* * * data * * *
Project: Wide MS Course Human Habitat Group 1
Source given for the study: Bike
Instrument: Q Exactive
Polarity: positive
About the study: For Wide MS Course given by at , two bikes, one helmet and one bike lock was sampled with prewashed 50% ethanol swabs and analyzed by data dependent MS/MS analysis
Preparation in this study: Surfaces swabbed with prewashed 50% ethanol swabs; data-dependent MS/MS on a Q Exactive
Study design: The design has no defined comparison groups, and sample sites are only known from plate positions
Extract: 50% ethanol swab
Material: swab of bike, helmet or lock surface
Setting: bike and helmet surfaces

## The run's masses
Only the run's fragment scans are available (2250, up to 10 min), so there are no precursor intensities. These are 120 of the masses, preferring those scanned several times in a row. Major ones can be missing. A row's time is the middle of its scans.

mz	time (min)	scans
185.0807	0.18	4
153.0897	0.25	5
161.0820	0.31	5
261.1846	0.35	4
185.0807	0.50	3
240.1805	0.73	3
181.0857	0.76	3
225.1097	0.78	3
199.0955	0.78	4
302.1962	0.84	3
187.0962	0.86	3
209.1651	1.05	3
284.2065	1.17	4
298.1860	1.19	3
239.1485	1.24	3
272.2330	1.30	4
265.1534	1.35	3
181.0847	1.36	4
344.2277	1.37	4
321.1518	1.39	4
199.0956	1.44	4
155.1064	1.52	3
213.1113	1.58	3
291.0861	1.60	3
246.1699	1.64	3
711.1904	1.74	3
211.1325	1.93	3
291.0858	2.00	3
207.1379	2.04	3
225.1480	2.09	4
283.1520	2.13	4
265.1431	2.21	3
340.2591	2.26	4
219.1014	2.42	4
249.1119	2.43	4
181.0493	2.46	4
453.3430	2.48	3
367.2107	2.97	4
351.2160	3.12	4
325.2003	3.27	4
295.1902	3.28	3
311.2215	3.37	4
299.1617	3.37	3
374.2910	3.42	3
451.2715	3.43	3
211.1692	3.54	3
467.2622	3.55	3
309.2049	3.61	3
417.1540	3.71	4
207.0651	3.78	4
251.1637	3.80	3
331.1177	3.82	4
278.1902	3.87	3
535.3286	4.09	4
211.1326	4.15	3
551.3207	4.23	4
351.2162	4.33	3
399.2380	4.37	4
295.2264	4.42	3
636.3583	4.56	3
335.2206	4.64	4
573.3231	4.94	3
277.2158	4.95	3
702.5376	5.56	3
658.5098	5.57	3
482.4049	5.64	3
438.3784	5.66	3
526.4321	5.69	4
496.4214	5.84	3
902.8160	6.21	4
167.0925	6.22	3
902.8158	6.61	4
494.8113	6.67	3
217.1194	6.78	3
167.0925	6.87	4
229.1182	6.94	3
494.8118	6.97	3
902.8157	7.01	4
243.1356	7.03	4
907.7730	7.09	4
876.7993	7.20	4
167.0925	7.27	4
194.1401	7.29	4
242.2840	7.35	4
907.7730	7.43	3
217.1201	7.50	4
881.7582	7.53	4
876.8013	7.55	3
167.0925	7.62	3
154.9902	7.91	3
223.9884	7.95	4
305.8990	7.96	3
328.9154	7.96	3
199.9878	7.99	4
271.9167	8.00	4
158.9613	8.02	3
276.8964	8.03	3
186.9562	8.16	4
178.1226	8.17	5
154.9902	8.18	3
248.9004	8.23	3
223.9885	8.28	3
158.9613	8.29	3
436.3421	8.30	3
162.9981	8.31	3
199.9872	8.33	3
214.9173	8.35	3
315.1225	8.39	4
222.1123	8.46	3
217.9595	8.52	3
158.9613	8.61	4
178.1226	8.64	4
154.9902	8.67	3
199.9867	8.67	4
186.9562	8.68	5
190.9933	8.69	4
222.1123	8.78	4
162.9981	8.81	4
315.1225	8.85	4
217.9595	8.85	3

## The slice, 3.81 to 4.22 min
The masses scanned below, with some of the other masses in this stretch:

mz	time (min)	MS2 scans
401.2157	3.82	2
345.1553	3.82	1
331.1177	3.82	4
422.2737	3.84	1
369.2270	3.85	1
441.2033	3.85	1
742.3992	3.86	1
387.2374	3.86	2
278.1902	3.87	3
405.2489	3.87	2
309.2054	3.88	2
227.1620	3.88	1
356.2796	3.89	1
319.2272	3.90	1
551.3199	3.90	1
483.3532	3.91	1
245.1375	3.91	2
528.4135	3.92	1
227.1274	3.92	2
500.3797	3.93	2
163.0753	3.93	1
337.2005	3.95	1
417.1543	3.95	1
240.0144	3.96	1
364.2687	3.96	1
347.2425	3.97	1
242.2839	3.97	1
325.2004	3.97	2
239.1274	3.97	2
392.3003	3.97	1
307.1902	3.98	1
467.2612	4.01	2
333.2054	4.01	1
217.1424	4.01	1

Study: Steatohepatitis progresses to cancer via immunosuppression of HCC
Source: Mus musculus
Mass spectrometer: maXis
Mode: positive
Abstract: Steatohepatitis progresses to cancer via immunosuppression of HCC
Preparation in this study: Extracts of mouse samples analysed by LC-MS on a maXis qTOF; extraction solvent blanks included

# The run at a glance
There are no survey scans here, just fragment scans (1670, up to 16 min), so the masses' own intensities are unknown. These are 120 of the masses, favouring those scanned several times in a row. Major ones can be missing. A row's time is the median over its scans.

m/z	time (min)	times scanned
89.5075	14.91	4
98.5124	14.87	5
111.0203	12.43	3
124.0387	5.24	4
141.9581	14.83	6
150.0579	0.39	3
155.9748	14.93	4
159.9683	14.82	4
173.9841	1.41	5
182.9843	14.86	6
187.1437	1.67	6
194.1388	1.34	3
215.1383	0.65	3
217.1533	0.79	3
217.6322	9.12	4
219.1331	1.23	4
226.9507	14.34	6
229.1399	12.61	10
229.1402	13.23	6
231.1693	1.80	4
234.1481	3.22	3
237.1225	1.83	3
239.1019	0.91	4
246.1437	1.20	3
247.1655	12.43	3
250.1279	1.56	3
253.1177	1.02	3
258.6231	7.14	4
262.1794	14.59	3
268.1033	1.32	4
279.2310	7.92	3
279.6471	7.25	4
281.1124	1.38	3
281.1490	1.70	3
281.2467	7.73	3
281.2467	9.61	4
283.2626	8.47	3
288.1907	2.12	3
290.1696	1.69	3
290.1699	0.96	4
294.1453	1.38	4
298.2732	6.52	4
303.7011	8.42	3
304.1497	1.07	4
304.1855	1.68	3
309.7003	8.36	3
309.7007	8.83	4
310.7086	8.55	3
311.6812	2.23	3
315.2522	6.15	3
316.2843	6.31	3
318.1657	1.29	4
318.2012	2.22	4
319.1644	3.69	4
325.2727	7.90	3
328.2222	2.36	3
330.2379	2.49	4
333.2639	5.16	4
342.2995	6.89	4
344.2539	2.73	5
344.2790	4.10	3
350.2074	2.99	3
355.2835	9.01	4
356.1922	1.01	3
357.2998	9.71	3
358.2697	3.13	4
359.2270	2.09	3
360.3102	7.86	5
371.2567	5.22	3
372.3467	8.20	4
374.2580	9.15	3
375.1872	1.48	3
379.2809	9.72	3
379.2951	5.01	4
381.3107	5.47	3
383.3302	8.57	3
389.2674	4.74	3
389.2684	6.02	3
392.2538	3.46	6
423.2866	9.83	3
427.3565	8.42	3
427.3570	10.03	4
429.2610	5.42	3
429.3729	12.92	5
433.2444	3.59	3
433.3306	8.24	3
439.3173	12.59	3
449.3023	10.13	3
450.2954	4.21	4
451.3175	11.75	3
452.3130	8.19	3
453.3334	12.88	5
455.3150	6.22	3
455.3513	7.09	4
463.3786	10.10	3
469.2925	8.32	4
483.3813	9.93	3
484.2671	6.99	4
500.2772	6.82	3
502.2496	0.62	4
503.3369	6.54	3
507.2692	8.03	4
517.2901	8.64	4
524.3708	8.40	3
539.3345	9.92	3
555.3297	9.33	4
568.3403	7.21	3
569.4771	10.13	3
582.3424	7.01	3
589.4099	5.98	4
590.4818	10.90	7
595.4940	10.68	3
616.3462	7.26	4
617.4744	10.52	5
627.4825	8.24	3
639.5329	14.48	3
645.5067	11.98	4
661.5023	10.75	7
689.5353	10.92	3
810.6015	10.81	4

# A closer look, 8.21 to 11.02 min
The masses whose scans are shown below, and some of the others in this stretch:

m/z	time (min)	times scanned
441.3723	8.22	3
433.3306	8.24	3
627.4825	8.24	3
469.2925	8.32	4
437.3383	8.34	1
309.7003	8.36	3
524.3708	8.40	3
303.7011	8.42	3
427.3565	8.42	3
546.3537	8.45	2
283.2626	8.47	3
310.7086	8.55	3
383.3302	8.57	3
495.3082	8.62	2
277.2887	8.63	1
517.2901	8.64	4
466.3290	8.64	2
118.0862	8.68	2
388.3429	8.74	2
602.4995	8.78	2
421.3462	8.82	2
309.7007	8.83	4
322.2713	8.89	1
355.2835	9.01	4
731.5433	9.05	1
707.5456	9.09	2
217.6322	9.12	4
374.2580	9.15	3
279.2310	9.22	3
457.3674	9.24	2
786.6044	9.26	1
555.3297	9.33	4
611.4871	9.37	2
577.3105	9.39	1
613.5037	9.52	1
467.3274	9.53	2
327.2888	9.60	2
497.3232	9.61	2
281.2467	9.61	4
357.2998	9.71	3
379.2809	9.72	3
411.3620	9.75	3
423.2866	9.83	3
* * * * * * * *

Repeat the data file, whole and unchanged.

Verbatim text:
Project: Wide MS Course Human Habitat Group 1
Source given for the study: Bike
Instrument: Q Exactive
Polarity: positive
About the study: For Wide MS Course given by at , two bikes, one helmet and one bike lock was sampled with prewashed 50% ethanol swabs and analyzed by data dependent MS/MS analysis
Preparation in this study: Surfaces swabbed with prewashed 50% ethanol swabs; data-dependent MS/MS on a Q Exactive
Study design: The design has no defined comparison groups, and sample sites are only known from plate positions
Extract: 50% ethanol swab
Material: swab of bike, helmet or lock surface
Setting: bike and helmet surfaces

## The run's masses
Only the run's fragment scans are available (2250, up to 10 min), so there are no precursor intensities. These are 120 of the masses, preferring those scanned several times in a row. Major ones can be missing. A row's time is the middle of its scans.

mz	time (min)	scans
185.0807	0.18	4
153.0897	0.25	5
161.0820	0.31	5
261.1846	0.35	4
185.0807	0.50	3
240.1805	0.73	3
181.0857	0.76	3
225.1097	0.78	3
199.0955	0.78	4
302.1962	0.84	3
187.0962	0.86	3
209.1651	1.05	3
284.2065	1.17	4
298.1860	1.19	3
239.1485	1.24	3
272.2330	1.30	4
265.1534	1.35	3
181.0847	1.36	4
344.2277	1.37	4
321.1518	1.39	4
199.0956	1.44	4
155.1064	1.52	3
213.1113	1.58	3
291.0861	1.60	3
246.1699	1.64	3
711.1904	1.74	3
211.1325	1.93	3
291.0858	2.00	3
207.1379	2.04	3
225.1480	2.09	4
283.1520	2.13	4
265.1431	2.21	3
340.2591	2.26	4
219.1014	2.42	4
249.1119	2.43	4
181.0493	2.46	4
453.3430	2.48	3
367.2107	2.97	4
351.2160	3.12	4
325.2003	3.27	4
295.1902	3.28	3
311.2215	3.37	4
299.1617	3.37	3
374.2910	3.42	3
451.2715	3.43	3
211.1692	3.54	3
467.2622	3.55	3
309.2049	3.61	3
417.1540	3.71	4
207.0651	3.78	4
251.1637	3.80	3
331.1177	3.82	4
278.1902	3.87	3
535.3286	4.09	4
211.1326	4.15	3
551.3207	4.23	4
351.2162	4.33	3
399.2380	4.37	4
295.2264	4.42	3
636.3583	4.56	3
335.2206	4.64	4
573.3231	4.94	3
277.2158	4.95	3
702.5376	5.56	3
658.5098	5.57	3
482.4049	5.64	3
438.3784	5.66	3
526.4321	5.69	4
496.4214	5.84	3
902.8160	6.21	4
167.0925	6.22	3
902.8158	6.61	4
494.8113	6.67	3
217.1194	6.78	3
167.0925	6.87	4
229.1182	6.94	3
494.8118	6.97	3
902.8157	7.01	4
243.1356	7.03	4
907.7730	7.09	4
876.7993	7.20	4
167.0925	7.27	4
194.1401	7.29	4
242.2840	7.35	4
907.7730	7.43	3
217.1201	7.50	4
881.7582	7.53	4
876.8013	7.55	3
167.0925	7.62	3
154.9902	7.91	3
223.9884	7.95	4
305.8990	7.96	3
328.9154	7.96	3
199.9878	7.99	4
271.9167	8.00	4
158.9613	8.02	3
276.8964	8.03	3
186.9562	8.16	4
178.1226	8.17	5
154.9902	8.18	3
248.9004	8.23	3
223.9885	8.28	3
158.9613	8.29	3
436.3421	8.30	3
162.9981	8.31	3
199.9872	8.33	3
214.9173	8.35	3
315.1225	8.39	4
222.1123	8.46	3
217.9595	8.52	3
158.9613	8.61	4
178.1226	8.64	4
154.9902	8.67	3
199.9867	8.67	4
186.9562	8.68	5
190.9933	8.69	4
222.1123	8.78	4
162.9981	8.81	4
315.1225	8.85	4
217.9595	8.85	3

## The slice, 3.81 to 4.22 min
The masses scanned below, with some of the other masses in this stretch:

mz	time (min)	MS2 scans
401.2157	3.82	2
345.1553	3.82	1
331.1177	3.82	4
422.2737	3.84	1
369.2270	3.85	1
441.2033	3.85	1
742.3992	3.86	1
387.2374	3.86	2
278.1902	3.87	3
405.2489	3.87	2
309.2054	3.88	2
227.1620	3.88	1
356.2796	3.89	1
319.2272	3.90	1
551.3199	3.90	1
483.3532	3.91	1
245.1375	3.91	2
528.4135	3.92	1
227.1274	3.92	2
500.3797	3.93	2
163.0753	3.93	1
337.2005	3.95	1
417.1543	3.95	1
240.0144	3.96	1
364.2687	3.96	1
347.2425	3.97	1
242.2839	3.97	1
325.2004	3.97	2
239.1274	3.97	2
392.3003	3.97	1
307.1902	3.98	1
467.2612	4.01	2
333.2054	4.01	1
217.1424	4.01	1

Study: Steatohepatitis progresses to cancer via immunosuppression of HCC
Source: Mus musculus
Mass spectrometer: maXis
Mode: positive
Abstract: Steatohepatitis progresses to cancer via immunosuppression of HCC
Preparation in this study: Extracts of mouse samples analysed by LC-MS on a maXis qTOF; extraction solvent blanks included

# The run at a glance
There are no survey scans here, just fragment scans (1670, up to 16 min), so the masses' own intensities are unknown. These are 120 of the masses, favouring those scanned several times in a row. Major ones can be missing. A row's time is the median over its scans.

m/z	time (min)	times scanned
89.5075	14.91	4
98.5124	14.87	5
111.0203	12.43	3
124.0387	5.24	4
141.9581	14.83	6
150.0579	0.39	3
155.9748	14.93	4
159.9683	14.82	4
173.9841	1.41	5
182.9843	14.86	6
187.1437	1.67	6
194.1388	1.34	3
215.1383	0.65	3
217.1533	0.79	3
217.6322	9.12	4
219.1331	1.23	4
226.9507	14.34	6
229.1399	12.61	10
229.1402	13.23	6
231.1693	1.80	4
234.1481	3.22	3
237.1225	1.83	3
239.1019	0.91	4
246.1437	1.20	3
247.1655	12.43	3
250.1279	1.56	3
253.1177	1.02	3
258.6231	7.14	4
262.1794	14.59	3
268.1033	1.32	4
279.2310	7.92	3
279.6471	7.25	4
281.1124	1.38	3
281.1490	1.70	3
281.2467	7.73	3
281.2467	9.61	4
283.2626	8.47	3
288.1907	2.12	3
290.1696	1.69	3
290.1699	0.96	4
294.1453	1.38	4
298.2732	6.52	4
303.7011	8.42	3
304.1497	1.07	4
304.1855	1.68	3
309.7003	8.36	3
309.7007	8.83	4
310.7086	8.55	3
311.6812	2.23	3
315.2522	6.15	3
316.2843	6.31	3
318.1657	1.29	4
318.2012	2.22	4
319.1644	3.69	4
325.2727	7.90	3
328.2222	2.36	3
330.2379	2.49	4
333.2639	5.16	4
342.2995	6.89	4
344.2539	2.73	5
344.2790	4.10	3
350.2074	2.99	3
355.2835	9.01	4
356.1922	1.01	3
357.2998	9.71	3
358.2697	3.13	4
359.2270	2.09	3
360.3102	7.86	5
371.2567	5.22	3
372.3467	8.20	4
374.2580	9.15	3
375.1872	1.48	3
379.2809	9.72	3
379.2951	5.01	4
381.3107	5.47	3
383.3302	8.57	3
389.2674	4.74	3
389.2684	6.02	3
392.2538	3.46	6
423.2866	9.83	3
427.3565	8.42	3
427.3570	10.03	4
429.2610	5.42	3
429.3729	12.92	5
433.2444	3.59	3
433.3306	8.24	3
439.3173	12.59	3
449.3023	10.13	3
450.2954	4.21	4
451.3175	11.75	3
452.3130	8.19	3
453.3334	12.88	5
455.3150	6.22	3
455.3513	7.09	4
463.3786	10.10	3
469.2925	8.32	4
483.3813	9.93	3
484.2671	6.99	4
500.2772	6.82	3
502.2496	0.62	4
503.3369	6.54	3
507.2692	8.03	4
517.2901	8.64	4
524.3708	8.40	3
539.3345	9.92	3
555.3297	9.33	4
568.3403	7.21	3
569.4771	10.13	3
582.3424	7.01	3
589.4099	5.98	4
590.4818	10.90	7
595.4940	10.68	3
616.3462	7.26	4
617.4744	10.52	5
627.4825	8.24	3
639.5329	14.48	3
645.5067	11.98	4
661.5023	10.75	7
689.5353	10.92	3
810.6015	10.81	4

# A closer look, 8.21 to 11.02 min
The masses whose scans are shown below, and some of the others in this stretch:

m/z	time (min)	times scanned
441.3723	8.22	3
433.3306	8.24	3
627.4825	8.24	3
469.2925	8.32	4
437.3383	8.34	1
309.7003	8.36	3
524.3708	8.40	3
303.7011	8.42	3
427.3565	8.42	3
546.3537	8.45	2
283.2626	8.47	3
310.7086	8.55	3
383.3302	8.57	3
495.3082	8.62	2
277.2887	8.63	1
517.2901	8.64	4
466.3290	8.64	2
118.0862	8.68	2
388.3429	8.74	2
602.4995	8.78	2
421.3462	8.82	2
309.7007	8.83	4
322.2713	8.89	1
355.2835	9.01	4
731.5433	9.05	1
707.5456	9.09	2
217.6322	9.12	4
374.2580	9.15	3
279.2310	9.22	3
457.3674	9.24	2
786.6044	9.26	1
555.3297	9.33	4
611.4871	9.37	2
577.3105	9.39	1
613.5037	9.52	1
467.3274	9.53	2
327.2888	9.60	2
497.3232	9.61	2
281.2467	9.61	4
357.2998	9.71	3
379.2809	9.72	3
411.3620	9.75	3
423.2866	9.83	3